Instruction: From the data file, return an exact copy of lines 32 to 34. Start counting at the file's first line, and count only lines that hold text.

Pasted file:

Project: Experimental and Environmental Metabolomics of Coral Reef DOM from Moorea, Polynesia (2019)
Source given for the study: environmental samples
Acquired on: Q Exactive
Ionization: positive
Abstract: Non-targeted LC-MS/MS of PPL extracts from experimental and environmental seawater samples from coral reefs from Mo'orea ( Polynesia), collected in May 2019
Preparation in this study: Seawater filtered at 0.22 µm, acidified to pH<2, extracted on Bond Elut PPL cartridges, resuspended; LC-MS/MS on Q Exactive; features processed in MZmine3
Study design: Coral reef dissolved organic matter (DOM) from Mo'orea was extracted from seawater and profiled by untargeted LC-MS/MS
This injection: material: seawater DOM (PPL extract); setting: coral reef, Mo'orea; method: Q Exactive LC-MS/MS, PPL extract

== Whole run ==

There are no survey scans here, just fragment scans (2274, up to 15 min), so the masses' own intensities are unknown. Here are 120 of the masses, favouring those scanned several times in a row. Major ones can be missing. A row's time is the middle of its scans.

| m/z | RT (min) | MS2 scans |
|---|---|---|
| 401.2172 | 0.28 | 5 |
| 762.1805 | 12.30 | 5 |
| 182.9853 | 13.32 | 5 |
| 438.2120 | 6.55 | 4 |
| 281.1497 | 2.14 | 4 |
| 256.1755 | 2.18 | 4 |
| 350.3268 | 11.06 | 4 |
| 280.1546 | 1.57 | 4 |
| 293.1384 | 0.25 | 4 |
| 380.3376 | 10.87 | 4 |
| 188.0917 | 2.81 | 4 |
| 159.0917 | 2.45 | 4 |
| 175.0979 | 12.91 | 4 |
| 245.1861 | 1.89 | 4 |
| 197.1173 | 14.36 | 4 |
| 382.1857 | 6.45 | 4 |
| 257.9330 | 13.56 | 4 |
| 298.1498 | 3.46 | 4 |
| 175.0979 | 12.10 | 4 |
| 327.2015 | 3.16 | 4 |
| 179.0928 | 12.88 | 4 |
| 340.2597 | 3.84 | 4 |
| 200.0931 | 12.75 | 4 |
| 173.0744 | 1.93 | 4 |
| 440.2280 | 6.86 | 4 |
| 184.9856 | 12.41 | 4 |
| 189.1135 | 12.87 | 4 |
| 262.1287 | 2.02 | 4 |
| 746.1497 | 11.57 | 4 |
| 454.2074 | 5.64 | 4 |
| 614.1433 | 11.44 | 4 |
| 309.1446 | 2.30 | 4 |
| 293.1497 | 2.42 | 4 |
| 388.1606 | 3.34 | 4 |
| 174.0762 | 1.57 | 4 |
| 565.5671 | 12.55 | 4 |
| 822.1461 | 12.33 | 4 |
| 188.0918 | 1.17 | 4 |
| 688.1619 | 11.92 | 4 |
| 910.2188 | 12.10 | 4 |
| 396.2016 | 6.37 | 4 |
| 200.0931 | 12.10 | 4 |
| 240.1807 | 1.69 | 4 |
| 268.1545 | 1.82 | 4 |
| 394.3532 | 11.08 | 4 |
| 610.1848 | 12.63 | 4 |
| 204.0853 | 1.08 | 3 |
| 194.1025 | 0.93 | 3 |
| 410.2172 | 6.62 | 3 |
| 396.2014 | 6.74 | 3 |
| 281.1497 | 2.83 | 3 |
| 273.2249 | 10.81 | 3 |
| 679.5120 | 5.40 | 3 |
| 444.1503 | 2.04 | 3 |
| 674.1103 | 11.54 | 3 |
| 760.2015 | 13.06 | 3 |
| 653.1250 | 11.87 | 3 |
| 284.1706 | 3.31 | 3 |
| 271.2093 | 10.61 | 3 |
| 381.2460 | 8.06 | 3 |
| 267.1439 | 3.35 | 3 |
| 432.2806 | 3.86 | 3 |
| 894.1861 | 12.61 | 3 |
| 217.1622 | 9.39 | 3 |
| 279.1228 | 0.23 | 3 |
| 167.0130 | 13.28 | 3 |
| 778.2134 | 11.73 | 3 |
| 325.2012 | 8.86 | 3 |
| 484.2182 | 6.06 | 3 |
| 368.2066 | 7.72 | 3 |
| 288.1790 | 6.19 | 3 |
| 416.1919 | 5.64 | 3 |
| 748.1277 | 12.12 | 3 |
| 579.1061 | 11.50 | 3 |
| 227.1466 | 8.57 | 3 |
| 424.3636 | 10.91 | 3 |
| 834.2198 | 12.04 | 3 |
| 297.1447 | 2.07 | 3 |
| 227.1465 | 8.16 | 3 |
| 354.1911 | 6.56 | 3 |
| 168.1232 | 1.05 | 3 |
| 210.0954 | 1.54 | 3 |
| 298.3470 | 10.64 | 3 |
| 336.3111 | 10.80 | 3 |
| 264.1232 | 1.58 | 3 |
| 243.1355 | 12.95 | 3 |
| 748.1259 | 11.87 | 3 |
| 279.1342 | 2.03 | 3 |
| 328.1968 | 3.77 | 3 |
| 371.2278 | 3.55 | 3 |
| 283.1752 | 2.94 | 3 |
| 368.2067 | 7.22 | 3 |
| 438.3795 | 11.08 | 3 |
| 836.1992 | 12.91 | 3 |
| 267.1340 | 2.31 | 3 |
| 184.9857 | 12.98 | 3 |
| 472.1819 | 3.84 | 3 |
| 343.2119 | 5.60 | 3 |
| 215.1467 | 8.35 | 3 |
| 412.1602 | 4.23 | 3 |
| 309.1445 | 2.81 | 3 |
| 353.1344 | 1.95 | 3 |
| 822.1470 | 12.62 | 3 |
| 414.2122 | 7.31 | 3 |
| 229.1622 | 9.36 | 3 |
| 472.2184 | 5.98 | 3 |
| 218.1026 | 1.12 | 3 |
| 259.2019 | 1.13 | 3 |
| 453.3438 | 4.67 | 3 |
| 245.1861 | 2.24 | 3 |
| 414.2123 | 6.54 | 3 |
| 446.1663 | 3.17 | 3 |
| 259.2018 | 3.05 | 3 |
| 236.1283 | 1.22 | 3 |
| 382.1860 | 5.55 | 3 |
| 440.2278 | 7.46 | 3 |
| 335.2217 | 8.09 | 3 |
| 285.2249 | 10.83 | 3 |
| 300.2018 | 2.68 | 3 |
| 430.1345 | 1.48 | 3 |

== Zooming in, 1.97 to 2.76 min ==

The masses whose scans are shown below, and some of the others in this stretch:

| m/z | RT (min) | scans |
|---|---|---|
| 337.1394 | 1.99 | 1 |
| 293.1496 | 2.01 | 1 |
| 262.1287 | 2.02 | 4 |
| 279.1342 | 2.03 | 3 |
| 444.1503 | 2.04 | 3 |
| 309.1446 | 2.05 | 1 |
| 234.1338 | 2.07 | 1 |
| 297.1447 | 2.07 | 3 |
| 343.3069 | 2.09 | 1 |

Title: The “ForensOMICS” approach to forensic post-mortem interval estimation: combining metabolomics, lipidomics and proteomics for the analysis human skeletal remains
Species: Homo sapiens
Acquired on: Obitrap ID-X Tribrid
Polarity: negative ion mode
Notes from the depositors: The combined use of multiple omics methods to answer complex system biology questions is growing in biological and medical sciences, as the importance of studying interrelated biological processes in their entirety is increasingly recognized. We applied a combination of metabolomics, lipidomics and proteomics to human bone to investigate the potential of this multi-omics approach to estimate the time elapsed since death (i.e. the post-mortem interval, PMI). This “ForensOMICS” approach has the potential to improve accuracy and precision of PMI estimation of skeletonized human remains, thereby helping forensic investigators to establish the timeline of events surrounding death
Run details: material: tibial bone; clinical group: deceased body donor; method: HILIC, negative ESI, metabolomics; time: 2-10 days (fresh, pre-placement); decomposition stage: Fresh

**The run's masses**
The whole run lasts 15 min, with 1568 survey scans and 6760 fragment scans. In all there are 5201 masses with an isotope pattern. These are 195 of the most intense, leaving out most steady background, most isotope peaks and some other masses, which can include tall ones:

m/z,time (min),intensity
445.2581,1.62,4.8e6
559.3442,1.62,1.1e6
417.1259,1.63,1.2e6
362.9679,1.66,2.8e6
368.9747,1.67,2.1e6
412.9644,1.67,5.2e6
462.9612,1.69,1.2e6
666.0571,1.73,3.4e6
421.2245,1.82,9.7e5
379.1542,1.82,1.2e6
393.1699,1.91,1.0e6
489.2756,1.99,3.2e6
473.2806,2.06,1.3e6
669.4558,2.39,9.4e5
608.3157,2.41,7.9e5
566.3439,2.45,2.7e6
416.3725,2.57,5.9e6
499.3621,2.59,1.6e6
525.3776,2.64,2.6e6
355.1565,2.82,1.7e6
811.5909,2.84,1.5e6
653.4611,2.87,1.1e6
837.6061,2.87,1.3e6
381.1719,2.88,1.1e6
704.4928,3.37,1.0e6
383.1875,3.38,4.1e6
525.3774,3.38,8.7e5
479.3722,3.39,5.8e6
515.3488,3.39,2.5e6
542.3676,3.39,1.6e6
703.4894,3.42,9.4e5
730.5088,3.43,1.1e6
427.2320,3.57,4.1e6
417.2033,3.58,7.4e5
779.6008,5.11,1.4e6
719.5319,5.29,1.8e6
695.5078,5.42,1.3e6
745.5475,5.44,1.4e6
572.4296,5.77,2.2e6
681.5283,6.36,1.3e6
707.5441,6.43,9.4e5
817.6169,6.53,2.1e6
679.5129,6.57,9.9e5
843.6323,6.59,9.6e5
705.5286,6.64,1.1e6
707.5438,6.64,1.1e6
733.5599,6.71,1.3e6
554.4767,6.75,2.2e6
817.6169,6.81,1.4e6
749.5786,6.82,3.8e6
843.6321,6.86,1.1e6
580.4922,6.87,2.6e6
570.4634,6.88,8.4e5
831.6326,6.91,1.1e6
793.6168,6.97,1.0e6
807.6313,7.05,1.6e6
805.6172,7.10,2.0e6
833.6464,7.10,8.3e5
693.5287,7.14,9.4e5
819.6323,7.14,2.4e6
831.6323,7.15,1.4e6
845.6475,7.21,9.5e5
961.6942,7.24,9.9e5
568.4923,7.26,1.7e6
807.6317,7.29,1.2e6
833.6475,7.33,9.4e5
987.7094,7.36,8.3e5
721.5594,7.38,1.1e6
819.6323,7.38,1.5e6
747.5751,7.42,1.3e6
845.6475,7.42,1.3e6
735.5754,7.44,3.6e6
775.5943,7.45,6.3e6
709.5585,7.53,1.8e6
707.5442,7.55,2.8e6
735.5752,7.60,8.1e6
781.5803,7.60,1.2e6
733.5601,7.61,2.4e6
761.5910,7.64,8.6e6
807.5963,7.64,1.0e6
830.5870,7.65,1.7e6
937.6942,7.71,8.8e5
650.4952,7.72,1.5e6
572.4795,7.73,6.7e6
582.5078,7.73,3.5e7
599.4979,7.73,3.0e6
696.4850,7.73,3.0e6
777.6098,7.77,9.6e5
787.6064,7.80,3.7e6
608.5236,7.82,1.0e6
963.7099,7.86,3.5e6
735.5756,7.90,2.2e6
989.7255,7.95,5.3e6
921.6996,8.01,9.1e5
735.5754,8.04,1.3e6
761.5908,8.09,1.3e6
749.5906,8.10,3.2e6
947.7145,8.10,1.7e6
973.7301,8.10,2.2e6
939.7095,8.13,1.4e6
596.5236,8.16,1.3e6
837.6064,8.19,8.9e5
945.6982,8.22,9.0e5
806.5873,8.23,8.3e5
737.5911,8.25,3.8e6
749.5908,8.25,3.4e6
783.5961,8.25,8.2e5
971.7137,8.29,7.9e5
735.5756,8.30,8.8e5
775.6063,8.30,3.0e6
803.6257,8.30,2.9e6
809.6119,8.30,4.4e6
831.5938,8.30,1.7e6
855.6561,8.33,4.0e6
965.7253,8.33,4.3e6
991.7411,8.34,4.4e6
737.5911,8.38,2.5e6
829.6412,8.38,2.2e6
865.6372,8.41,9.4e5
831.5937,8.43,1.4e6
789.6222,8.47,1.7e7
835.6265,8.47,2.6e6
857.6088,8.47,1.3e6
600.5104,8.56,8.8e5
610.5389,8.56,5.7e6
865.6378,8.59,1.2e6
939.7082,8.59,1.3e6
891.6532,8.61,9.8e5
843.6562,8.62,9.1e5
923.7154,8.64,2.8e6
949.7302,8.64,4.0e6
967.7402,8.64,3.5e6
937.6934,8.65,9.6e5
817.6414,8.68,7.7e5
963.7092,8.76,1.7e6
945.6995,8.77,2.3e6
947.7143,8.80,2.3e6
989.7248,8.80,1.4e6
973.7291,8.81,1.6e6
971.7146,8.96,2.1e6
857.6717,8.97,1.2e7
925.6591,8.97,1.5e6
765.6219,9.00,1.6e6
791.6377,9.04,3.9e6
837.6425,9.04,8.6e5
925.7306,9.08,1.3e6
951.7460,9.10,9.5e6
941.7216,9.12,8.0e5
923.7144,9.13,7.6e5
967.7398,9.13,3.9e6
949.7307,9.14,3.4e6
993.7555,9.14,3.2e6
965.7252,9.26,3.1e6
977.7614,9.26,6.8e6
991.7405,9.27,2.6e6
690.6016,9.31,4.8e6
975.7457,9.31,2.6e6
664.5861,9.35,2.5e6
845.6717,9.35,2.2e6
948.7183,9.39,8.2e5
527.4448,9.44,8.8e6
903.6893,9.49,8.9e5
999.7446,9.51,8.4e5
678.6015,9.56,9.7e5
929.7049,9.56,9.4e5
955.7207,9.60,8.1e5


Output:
| 327.2015 | 3.16 | 4 |
| 179.0928 | 12.88 | 4 |
| 340.2597 | 3.84 | 4 |